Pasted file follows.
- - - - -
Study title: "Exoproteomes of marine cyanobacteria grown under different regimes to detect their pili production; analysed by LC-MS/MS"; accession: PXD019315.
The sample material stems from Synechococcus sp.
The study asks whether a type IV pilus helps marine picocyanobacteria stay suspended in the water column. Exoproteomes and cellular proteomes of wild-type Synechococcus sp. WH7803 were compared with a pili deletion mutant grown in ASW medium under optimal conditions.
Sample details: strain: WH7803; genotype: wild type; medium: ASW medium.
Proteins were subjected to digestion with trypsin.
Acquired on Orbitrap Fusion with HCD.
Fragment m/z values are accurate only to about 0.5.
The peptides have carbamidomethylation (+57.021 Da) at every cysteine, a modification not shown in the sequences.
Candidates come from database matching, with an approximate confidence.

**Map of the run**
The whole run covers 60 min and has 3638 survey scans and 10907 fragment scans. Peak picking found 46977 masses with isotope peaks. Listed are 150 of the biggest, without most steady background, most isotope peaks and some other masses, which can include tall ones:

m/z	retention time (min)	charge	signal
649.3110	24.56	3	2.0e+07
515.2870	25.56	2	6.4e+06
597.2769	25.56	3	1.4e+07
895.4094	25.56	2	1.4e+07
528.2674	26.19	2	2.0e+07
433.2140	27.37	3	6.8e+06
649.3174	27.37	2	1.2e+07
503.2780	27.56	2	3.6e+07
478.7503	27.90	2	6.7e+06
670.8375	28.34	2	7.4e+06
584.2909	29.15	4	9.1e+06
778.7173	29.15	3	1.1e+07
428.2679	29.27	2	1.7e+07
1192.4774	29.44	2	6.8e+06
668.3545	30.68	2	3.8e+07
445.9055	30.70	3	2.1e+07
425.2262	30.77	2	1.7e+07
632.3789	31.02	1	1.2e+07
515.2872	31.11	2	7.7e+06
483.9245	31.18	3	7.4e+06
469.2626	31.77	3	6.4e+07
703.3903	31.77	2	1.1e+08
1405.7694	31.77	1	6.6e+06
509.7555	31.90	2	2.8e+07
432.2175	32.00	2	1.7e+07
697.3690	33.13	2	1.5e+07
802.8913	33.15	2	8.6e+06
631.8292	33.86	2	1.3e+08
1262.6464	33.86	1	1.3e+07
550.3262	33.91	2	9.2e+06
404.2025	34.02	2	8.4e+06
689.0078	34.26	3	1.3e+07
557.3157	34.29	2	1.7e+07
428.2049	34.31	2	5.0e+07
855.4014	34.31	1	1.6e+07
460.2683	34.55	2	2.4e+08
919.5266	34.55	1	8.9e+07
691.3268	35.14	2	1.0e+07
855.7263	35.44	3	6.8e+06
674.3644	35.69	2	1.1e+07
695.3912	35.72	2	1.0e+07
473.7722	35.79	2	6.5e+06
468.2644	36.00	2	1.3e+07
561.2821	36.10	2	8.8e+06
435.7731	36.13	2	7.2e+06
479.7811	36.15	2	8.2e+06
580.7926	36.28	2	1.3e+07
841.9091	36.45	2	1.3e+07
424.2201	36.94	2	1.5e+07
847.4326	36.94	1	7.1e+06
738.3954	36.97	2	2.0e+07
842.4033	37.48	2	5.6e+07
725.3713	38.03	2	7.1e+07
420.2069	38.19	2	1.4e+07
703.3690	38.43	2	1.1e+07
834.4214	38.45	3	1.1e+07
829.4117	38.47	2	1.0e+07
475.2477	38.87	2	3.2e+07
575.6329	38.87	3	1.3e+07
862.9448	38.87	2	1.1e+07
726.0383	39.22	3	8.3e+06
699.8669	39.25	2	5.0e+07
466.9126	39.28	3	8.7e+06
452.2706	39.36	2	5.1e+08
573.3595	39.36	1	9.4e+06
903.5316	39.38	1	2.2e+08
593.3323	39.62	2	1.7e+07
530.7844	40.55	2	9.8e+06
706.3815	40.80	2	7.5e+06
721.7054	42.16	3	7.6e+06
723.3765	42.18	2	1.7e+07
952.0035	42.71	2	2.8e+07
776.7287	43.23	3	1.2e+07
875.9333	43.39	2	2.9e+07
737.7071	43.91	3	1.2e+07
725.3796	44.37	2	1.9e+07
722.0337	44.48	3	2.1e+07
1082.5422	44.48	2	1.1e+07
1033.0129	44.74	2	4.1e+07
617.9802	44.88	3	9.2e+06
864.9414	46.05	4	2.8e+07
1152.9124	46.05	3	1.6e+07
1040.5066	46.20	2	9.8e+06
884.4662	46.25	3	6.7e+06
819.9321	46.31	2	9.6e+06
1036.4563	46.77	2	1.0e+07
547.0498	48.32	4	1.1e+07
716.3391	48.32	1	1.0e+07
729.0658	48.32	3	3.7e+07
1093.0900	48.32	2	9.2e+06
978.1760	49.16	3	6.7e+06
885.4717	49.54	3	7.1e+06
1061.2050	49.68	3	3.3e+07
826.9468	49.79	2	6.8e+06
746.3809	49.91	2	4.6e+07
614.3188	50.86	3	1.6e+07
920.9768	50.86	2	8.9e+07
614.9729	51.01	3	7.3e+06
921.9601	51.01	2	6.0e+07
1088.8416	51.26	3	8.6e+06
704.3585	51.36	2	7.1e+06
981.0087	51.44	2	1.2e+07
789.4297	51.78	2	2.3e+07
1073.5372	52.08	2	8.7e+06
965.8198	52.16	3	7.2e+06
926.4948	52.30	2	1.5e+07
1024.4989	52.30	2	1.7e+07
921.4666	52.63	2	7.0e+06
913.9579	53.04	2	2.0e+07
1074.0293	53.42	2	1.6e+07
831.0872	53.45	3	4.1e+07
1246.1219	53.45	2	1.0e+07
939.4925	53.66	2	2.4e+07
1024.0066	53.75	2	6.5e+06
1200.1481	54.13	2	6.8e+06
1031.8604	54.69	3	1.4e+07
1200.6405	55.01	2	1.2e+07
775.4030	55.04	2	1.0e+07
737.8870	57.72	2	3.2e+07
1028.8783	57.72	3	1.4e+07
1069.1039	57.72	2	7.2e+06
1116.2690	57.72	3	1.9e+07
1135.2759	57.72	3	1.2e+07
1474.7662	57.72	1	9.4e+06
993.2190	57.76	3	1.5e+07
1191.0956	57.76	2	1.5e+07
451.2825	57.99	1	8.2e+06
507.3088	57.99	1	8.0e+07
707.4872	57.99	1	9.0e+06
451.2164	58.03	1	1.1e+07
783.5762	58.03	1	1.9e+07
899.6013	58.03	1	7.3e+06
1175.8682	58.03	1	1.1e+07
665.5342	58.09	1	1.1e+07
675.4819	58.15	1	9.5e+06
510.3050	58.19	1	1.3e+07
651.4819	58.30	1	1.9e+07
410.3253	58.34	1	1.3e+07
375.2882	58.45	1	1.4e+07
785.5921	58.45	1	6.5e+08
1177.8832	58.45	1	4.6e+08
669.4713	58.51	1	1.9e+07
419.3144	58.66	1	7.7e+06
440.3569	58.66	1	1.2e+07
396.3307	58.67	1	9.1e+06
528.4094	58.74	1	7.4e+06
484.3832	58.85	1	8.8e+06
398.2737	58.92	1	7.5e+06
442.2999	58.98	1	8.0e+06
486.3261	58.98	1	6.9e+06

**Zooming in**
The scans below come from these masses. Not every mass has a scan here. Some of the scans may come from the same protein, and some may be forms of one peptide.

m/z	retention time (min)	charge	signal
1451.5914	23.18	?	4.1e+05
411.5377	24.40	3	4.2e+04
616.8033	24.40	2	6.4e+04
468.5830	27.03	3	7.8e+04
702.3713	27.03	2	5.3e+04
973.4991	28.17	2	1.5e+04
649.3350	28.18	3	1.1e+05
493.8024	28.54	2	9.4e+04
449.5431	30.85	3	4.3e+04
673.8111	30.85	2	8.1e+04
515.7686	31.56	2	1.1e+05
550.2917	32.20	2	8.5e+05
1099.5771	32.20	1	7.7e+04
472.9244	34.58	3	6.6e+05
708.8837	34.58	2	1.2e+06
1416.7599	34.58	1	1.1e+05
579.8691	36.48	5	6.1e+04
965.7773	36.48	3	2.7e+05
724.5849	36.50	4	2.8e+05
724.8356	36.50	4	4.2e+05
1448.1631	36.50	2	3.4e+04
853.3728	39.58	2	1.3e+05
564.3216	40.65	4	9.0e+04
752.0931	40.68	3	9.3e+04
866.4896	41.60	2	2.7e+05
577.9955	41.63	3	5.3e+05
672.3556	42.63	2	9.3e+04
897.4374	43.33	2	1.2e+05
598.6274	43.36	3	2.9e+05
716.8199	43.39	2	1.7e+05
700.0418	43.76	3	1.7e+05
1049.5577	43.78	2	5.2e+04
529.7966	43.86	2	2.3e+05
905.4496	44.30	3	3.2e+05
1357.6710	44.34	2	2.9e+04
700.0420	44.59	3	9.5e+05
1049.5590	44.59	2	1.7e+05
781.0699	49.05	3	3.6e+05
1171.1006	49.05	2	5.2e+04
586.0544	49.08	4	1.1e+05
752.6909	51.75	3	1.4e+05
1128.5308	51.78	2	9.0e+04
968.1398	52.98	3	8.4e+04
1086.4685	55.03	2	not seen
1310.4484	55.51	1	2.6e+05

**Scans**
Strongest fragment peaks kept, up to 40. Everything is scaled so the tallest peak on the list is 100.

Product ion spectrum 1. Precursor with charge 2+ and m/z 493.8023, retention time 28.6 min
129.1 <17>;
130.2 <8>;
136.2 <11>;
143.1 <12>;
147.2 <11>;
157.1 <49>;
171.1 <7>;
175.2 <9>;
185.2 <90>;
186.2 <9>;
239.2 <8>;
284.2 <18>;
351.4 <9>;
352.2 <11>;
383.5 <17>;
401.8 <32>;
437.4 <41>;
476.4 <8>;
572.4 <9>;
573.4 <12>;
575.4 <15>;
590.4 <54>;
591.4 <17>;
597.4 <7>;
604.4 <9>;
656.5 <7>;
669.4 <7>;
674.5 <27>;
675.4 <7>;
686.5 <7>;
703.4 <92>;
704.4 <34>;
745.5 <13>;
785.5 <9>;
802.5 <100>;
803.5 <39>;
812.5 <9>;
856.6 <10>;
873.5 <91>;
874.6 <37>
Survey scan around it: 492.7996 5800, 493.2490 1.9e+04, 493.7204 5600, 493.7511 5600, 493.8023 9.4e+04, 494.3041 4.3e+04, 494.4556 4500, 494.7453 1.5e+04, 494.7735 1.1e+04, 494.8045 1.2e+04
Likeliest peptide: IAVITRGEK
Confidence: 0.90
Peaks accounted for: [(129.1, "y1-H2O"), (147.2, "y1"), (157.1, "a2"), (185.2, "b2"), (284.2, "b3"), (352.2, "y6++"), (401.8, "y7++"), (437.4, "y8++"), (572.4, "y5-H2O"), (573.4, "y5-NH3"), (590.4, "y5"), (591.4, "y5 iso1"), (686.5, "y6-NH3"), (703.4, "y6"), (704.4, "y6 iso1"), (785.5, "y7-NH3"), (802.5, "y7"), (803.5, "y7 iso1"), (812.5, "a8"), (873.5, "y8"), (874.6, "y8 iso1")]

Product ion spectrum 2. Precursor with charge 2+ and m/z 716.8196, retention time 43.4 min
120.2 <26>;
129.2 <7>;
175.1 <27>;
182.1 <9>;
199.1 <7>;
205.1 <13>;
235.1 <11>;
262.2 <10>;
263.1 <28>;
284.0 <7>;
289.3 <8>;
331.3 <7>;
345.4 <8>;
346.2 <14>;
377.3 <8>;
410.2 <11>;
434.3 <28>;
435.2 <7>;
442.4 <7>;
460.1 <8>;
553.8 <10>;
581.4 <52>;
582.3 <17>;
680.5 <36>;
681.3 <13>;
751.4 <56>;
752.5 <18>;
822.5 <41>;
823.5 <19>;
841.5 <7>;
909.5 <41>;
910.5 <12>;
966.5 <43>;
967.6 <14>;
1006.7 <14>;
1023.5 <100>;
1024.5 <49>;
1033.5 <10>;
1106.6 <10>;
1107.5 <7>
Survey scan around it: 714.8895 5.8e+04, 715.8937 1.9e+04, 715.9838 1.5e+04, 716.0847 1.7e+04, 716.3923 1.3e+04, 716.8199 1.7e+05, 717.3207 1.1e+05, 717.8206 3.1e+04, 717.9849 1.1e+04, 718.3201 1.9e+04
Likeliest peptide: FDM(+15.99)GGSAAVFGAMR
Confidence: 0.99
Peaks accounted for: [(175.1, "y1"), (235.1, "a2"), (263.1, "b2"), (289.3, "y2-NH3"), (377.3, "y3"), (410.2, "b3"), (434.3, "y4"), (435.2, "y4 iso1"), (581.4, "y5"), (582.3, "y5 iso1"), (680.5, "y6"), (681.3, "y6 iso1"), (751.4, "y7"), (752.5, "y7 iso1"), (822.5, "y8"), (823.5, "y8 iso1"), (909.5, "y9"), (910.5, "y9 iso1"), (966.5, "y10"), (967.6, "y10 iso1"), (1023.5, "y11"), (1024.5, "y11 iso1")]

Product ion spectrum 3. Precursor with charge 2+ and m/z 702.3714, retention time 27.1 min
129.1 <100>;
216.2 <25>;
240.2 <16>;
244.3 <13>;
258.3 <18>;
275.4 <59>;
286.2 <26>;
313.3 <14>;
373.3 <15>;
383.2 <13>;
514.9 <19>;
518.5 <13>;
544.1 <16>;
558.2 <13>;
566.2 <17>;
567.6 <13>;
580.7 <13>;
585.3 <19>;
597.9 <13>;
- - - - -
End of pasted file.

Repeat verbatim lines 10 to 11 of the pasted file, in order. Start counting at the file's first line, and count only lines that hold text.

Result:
**Map of the run**
The whole run covers 60 min and has 3638 survey scans and 10907 fragment scans. Peak picking found 46977 masses with isotope peaks. Listed are 150 of the biggest, without most steady background, most isotope peaks and some other masses, which can include tall ones: